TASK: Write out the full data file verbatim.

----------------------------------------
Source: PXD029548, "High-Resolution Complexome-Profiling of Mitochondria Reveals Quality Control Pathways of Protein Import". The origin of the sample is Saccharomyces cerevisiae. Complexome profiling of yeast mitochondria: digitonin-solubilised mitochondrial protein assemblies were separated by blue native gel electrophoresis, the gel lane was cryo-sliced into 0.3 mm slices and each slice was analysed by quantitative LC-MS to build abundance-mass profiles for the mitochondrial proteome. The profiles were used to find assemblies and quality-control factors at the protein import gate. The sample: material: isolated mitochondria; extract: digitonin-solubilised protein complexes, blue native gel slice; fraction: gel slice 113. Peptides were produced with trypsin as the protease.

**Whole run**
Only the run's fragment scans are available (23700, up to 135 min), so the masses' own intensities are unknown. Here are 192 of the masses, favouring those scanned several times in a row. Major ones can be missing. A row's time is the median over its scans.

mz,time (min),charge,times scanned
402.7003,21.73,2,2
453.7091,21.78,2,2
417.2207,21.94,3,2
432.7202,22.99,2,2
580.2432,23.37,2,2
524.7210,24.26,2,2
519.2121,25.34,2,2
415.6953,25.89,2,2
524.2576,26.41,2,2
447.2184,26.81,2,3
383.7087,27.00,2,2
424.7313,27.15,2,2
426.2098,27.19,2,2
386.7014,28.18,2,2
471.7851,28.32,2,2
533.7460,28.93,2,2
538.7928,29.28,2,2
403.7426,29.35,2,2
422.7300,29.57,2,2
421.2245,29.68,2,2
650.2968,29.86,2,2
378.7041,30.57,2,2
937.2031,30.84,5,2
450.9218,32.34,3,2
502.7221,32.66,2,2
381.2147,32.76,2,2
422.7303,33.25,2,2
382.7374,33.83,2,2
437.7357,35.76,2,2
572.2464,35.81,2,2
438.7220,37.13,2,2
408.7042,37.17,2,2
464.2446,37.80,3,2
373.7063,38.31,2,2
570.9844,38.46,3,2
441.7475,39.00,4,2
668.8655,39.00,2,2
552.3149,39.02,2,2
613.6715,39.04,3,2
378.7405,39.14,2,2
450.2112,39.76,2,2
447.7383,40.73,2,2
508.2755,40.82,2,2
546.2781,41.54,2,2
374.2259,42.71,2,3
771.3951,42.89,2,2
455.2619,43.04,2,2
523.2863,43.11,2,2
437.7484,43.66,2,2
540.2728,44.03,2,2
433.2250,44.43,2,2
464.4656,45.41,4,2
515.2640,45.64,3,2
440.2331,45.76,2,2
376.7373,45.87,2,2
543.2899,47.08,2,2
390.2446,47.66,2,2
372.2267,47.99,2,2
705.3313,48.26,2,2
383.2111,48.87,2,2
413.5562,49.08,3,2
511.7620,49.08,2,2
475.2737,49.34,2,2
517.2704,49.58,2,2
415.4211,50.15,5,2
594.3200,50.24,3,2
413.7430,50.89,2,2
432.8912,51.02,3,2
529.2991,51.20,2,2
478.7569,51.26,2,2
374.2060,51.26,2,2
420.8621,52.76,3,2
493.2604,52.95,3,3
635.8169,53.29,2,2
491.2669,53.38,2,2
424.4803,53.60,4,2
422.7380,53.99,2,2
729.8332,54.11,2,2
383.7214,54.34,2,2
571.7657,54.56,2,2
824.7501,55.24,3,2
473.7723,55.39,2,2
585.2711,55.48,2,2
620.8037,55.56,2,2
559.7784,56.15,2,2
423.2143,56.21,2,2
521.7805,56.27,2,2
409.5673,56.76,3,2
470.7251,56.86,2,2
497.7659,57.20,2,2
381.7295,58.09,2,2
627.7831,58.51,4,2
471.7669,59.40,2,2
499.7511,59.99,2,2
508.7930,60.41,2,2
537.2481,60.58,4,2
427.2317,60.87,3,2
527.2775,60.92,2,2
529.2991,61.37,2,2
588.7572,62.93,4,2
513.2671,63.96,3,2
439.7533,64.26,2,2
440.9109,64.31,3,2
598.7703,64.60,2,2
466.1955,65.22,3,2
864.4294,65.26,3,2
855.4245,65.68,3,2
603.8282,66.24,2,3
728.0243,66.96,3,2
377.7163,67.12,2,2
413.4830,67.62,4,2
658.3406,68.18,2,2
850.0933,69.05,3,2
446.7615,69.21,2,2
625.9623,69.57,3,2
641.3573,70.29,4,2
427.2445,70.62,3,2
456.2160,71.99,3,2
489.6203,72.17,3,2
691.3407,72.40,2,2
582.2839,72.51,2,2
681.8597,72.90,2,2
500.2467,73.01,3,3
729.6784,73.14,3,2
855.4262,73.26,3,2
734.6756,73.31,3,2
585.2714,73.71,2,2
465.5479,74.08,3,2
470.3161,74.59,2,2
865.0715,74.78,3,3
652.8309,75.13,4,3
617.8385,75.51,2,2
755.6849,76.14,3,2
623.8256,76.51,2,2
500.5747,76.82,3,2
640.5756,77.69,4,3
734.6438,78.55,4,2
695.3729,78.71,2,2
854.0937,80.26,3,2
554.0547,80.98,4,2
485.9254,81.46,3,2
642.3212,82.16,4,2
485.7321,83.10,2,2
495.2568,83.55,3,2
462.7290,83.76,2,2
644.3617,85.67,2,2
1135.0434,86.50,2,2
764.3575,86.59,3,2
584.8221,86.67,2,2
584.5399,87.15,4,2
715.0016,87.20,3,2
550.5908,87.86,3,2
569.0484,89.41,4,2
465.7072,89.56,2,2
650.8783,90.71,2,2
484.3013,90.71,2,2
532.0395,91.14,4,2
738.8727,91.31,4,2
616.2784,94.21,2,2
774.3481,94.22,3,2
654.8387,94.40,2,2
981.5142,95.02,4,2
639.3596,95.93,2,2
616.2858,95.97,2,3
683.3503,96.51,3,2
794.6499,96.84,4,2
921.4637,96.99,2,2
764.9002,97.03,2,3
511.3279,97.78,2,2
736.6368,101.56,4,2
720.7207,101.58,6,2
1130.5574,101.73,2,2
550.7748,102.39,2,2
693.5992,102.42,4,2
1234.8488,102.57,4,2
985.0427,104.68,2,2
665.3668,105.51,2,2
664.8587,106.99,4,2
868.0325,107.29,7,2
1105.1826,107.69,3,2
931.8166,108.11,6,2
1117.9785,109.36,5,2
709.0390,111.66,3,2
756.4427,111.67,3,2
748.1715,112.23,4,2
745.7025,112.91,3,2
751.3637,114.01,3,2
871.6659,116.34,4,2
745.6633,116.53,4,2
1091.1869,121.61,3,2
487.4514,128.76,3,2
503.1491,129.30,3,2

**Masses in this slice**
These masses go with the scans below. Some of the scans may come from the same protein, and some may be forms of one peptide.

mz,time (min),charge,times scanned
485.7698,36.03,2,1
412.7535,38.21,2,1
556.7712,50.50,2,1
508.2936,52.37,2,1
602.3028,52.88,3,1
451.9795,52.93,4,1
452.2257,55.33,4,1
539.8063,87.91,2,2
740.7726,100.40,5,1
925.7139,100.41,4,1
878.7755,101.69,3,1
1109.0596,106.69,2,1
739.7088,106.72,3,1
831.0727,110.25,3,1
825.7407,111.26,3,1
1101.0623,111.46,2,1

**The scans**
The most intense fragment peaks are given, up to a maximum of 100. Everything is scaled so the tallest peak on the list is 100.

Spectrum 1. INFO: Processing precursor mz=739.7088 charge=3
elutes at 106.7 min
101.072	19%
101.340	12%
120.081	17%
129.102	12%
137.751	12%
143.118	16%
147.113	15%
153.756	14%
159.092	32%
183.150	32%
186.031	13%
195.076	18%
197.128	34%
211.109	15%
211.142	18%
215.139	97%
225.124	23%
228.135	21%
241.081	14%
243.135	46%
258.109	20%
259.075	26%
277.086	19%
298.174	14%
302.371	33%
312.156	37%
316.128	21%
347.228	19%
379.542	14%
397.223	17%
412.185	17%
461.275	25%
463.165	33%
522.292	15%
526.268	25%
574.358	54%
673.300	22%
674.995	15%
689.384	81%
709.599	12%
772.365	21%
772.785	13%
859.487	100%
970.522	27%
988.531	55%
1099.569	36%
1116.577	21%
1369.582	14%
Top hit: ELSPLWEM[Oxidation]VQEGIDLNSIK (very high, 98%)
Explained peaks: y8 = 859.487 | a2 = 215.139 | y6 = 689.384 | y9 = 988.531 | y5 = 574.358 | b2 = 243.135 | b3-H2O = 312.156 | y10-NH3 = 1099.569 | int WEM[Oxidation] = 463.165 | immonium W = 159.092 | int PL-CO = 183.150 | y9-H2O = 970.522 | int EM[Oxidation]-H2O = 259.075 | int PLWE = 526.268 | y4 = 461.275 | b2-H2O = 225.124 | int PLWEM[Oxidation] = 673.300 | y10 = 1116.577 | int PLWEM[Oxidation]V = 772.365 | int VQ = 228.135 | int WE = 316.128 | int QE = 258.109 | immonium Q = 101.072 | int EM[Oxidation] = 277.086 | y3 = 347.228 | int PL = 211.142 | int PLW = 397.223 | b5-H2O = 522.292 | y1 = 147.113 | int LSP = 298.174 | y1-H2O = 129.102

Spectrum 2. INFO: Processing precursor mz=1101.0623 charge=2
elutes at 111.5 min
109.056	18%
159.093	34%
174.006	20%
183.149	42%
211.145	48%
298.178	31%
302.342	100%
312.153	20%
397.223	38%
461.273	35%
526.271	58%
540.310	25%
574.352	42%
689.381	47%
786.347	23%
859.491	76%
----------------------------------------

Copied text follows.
Source: PXD029548, "High-Resolution Complexome-Profiling of Mitochondria Reveals Quality Control Pathways of Protein Import". The origin of the sample is Saccharomyces cerevisiae. Complexome profiling of yeast mitochondria: digitonin-solubilised mitochondrial protein assemblies were separated by blue native gel electrophoresis, the gel lane was cryo-sliced into 0.3 mm slices and each slice was analysed by quantitative LC-MS to build abundance-mass profiles for the mitochondrial proteome. The profiles were used to find assemblies and quality-control factors at the protein import gate. The sample: material: isolated mitochondria; extract: digitonin-solubilised protein complexes, blue native gel slice; fraction: gel slice 113. Peptides were produced with trypsin as the protease.

**Whole run**
Only the run's fragment scans are available (23700, up to 135 min), so the masses' own intensities are unknown. Here are 192 of the masses, favouring those scanned several times in a row. Major ones can be missing. A row's time is the median over its scans.

mz,time (min),charge,times scanned
402.7003,21.73,2,2
453.7091,21.78,2,2
417.2207,21.94,3,2
432.7202,22.99,2,2
580.2432,23.37,2,2
524.7210,24.26,2,2
519.2121,25.34,2,2
415.6953,25.89,2,2
524.2576,26.41,2,2
447.2184,26.81,2,3
383.7087,27.00,2,2
424.7313,27.15,2,2
426.2098,27.19,2,2
386.7014,28.18,2,2
471.7851,28.32,2,2
533.7460,28.93,2,2
538.7928,29.28,2,2
403.7426,29.35,2,2
422.7300,29.57,2,2
421.2245,29.68,2,2
650.2968,29.86,2,2
378.7041,30.57,2,2
937.2031,30.84,5,2
450.9218,32.34,3,2
502.7221,32.66,2,2
381.2147,32.76,2,2
422.7303,33.25,2,2
382.7374,33.83,2,2
437.7357,35.76,2,2
572.2464,35.81,2,2
438.7220,37.13,2,2
408.7042,37.17,2,2
464.2446,37.80,3,2
373.7063,38.31,2,2
570.9844,38.46,3,2
441.7475,39.00,4,2
668.8655,39.00,2,2
552.3149,39.02,2,2
613.6715,39.04,3,2
378.7405,39.14,2,2
450.2112,39.76,2,2
447.7383,40.73,2,2
508.2755,40.82,2,2
546.2781,41.54,2,2
374.2259,42.71,2,3
771.3951,42.89,2,2
455.2619,43.04,2,2
523.2863,43.11,2,2
437.7484,43.66,2,2
540.2728,44.03,2,2
433.2250,44.43,2,2
464.4656,45.41,4,2
515.2640,45.64,3,2
440.2331,45.76,2,2
376.7373,45.87,2,2
543.2899,47.08,2,2
390.2446,47.66,2,2
372.2267,47.99,2,2
705.3313,48.26,2,2
383.2111,48.87,2,2
413.5562,49.08,3,2
511.7620,49.08,2,2
475.2737,49.34,2,2
517.2704,49.58,2,2
415.4211,50.15,5,2
594.3200,50.24,3,2
413.7430,50.89,2,2
432.8912,51.02,3,2
529.2991,51.20,2,2
478.7569,51.26,2,2
374.2060,51.26,2,2
420.8621,52.76,3,2
493.2604,52.95,3,3
635.8169,53.29,2,2
491.2669,53.38,2,2
424.4803,53.60,4,2
422.7380,53.99,2,2
729.8332,54.11,2,2
383.7214,54.34,2,2
571.7657,54.56,2,2
824.7501,55.24,3,2
473.7723,55.39,2,2
585.2711,55.48,2,2
620.8037,55.56,2,2
559.7784,56.15,2,2
423.2143,56.21,2,2
521.7805,56.27,2,2
409.5673,56.76,3,2
470.7251,56.86,2,2
497.7659,57.20,2,2
381.7295,58.09,2,2
627.7831,58.51,4,2
471.7669,59.40,2,2
499.7511,59.99,2,2
508.7930,60.41,2,2
537.2481,60.58,4,2
427.2317,60.87,3,2
527.2775,60.92,2,2
529.2991,61.37,2,2
588.7572,62.93,4,2
513.2671,63.96,3,2
439.7533,64.26,2,2
440.9109,64.31,3,2
598.7703,64.60,2,2
466.1955,65.22,3,2
864.4294,65.26,3,2
855.4245,65.68,3,2
603.8282,66.24,2,3
728.0243,66.96,3,2
377.7163,67.12,2,2
413.4830,67.62,4,2
658.3406,68.18,2,2
850.0933,69.05,3,2
446.7615,69.21,2,2
625.9623,69.57,3,2
641.3573,70.29,4,2
427.2445,70.62,3,2
456.2160,71.99,3,2
489.6203,72.17,3,2
691.3407,72.40,2,2
582.2839,72.51,2,2
681.8597,72.90,2,2
500.2467,73.01,3,3
729.6784,73.14,3,2
855.4262,73.26,3,2
734.6756,73.31,3,2
585.2714,73.71,2,2
465.5479,74.08,3,2
470.3161,74.59,2,2
865.0715,74.78,3,3
652.8309,75.13,4,3
617.8385,75.51,2,2
755.6849,76.14,3,2
623.8256,76.51,2,2
500.5747,76.82,3,2
640.5756,77.69,4,3
734.6438,78.55,4,2
695.3729,78.71,2,2
854.0937,80.26,3,2
554.0547,80.98,4,2
485.9254,81.46,3,2
642.3212,82.16,4,2
485.7321,83.10,2,2
495.2568,83.55,3,2
462.7290,83.76,2,2
644.3617,85.67,2,2
1135.0434,86.50,2,2
764.3575,86.59,3,2
584.8221,86.67,2,2
584.5399,87.15,4,2
715.0016,87.20,3,2
550.5908,87.86,3,2
569.0484,89.41,4,2
465.7072,89.56,2,2
650.8783,90.71,2,2
484.3013,90.71,2,2
532.0395,91.14,4,2
738.8727,91.31,4,2
616.2784,94.21,2,2
774.3481,94.22,3,2
654.8387,94.40,2,2
981.5142,95.02,4,2
639.3596,95.93,2,2
616.2858,95.97,2,3
683.3503,96.51,3,2
794.6499,96.84,4,2
921.4637,96.99,2,2
764.9002,97.03,2,3
511.3279,97.78,2,2
736.6368,101.56,4,2
720.7207,101.58,6,2
1130.5574,101.73,2,2
550.7748,102.39,2,2
693.5992,102.42,4,2
1234.8488,102.57,4,2
985.0427,104.68,2,2
665.3668,105.51,2,2
664.8587,106.99,4,2
868.0325,107.29,7,2
1105.1826,107.69,3,2
931.8166,108.11,6,2
1117.9785,109.36,5,2
709.0390,111.66,3,2
756.4427,111.67,3,2
748.1715,112.23,4,2
745.7025,112.91,3,2
751.3637,114.01,3,2
871.6659,116.34,4,2
745.6633,116.53,4,2
1091.1869,121.61,3,2
487.4514,128.76,3,2
503.1491,129.30,3,2

**Masses in this slice**
These masses go with the scans below. Some of the scans may come from the same protein, and some may be forms of one peptide.

mz,time (min),charge,times scanned
485.7698,36.03,2,1
412.7535,38.21,2,1
556.7712,50.50,2,1
508.2936,52.37,2,1
602.3028,52.88,3,1
451.9795,52.93,4,1
452.2257,55.33,4,1
539.8063,87.91,2,2
740.7726,100.40,5,1
925.7139,100.41,4,1
878.7755,101.69,3,1
1109.0596,106.69,2,1
739.7088,106.72,3,1
831.0727,110.25,3,1
825.7407,111.26,3,1
1101.0623,111.46,2,1

**The scans**
The most intense fragment peaks are given, up to a maximum of 100. Everything is scaled so the tallest peak on the list is 100.

Spectrum 1. INFO: Processing precursor mz=739.7088 charge=3
elutes at 106.7 min
101.072	19%
101.340	12%
120.081	17%
129.102	12%
137.751	12%
143.118	16%
147.113	15%
153.756	14%
159.092	32%
183.150	32%
186.031	13%
195.076	18%
197.128	34%
211.109	15%
211.142	18%
215.139	97%
225.124	23%
228.135	21%
241.081	14%
243.135	46%
258.109	20%
259.075	26%
277.086	19%
298.174	14%
302.371	33%
312.156	37%
316.128	21%
347.228	19%
379.542	14%
397.223	17%
412.185	17%
461.275	25%
463.165	33%
522.292	15%
526.268	25%
574.358	54%
673.300	22%
674.995	15%
689.384	81%
709.599	12%
772.365	21%
772.785	13%
859.487	100%
970.522	27%
988.531	55%
1099.569	36%
1116.577	21%
1369.582	14%
Top hit: ELSPLWEM[Oxidation]VQEGIDLNSIK (very high, 98%)
Explained peaks: y8 = 859.487 | a2 = 215.139 | y6 = 689.384 | y9 = 988.531 | y5 = 574.358 | b2 = 243.135 | b3-H2O = 312.156 | y10-NH3 = 1099.569 | int WEM[Oxidation] = 463.165 | immonium W = 159.092 | int PL-CO = 183.150 | y9-H2O = 970.522 | int EM[Oxidation]-H2O = 259.075 | int PLWE = 526.268 | y4 = 461.275 | b2-H2O = 225.124 | int PLWEM[Oxidation] = 673.300 | y10 = 1116.577 | int PLWEM[Oxidation]V = 772.365 | int VQ = 228.135 | int WE = 316.128 | int QE = 258.109 | immonium Q = 101.072 | int EM[Oxidation] = 277.086 | y3 = 347.228 | int PL = 211.142 | int PLW = 397.223 | b5-H2O = 522.292 | y1 = 147.113 | int LSP = 298.174 | y1-H2O = 129.102

Spectrum 2. INFO: Processing precursor mz=1101.0623 charge=2
elutes at 111.5 min
109.056	18%
159.093	34%
174.006	20%
183.149	42%
211.145	48%
298.178	31%
302.342	100%
312.153	20%
397.223	38%
461.273	35%
526.271	58%
540.310	25%
574.352	42%
689.381	47%
786.347	23%
859.491	76%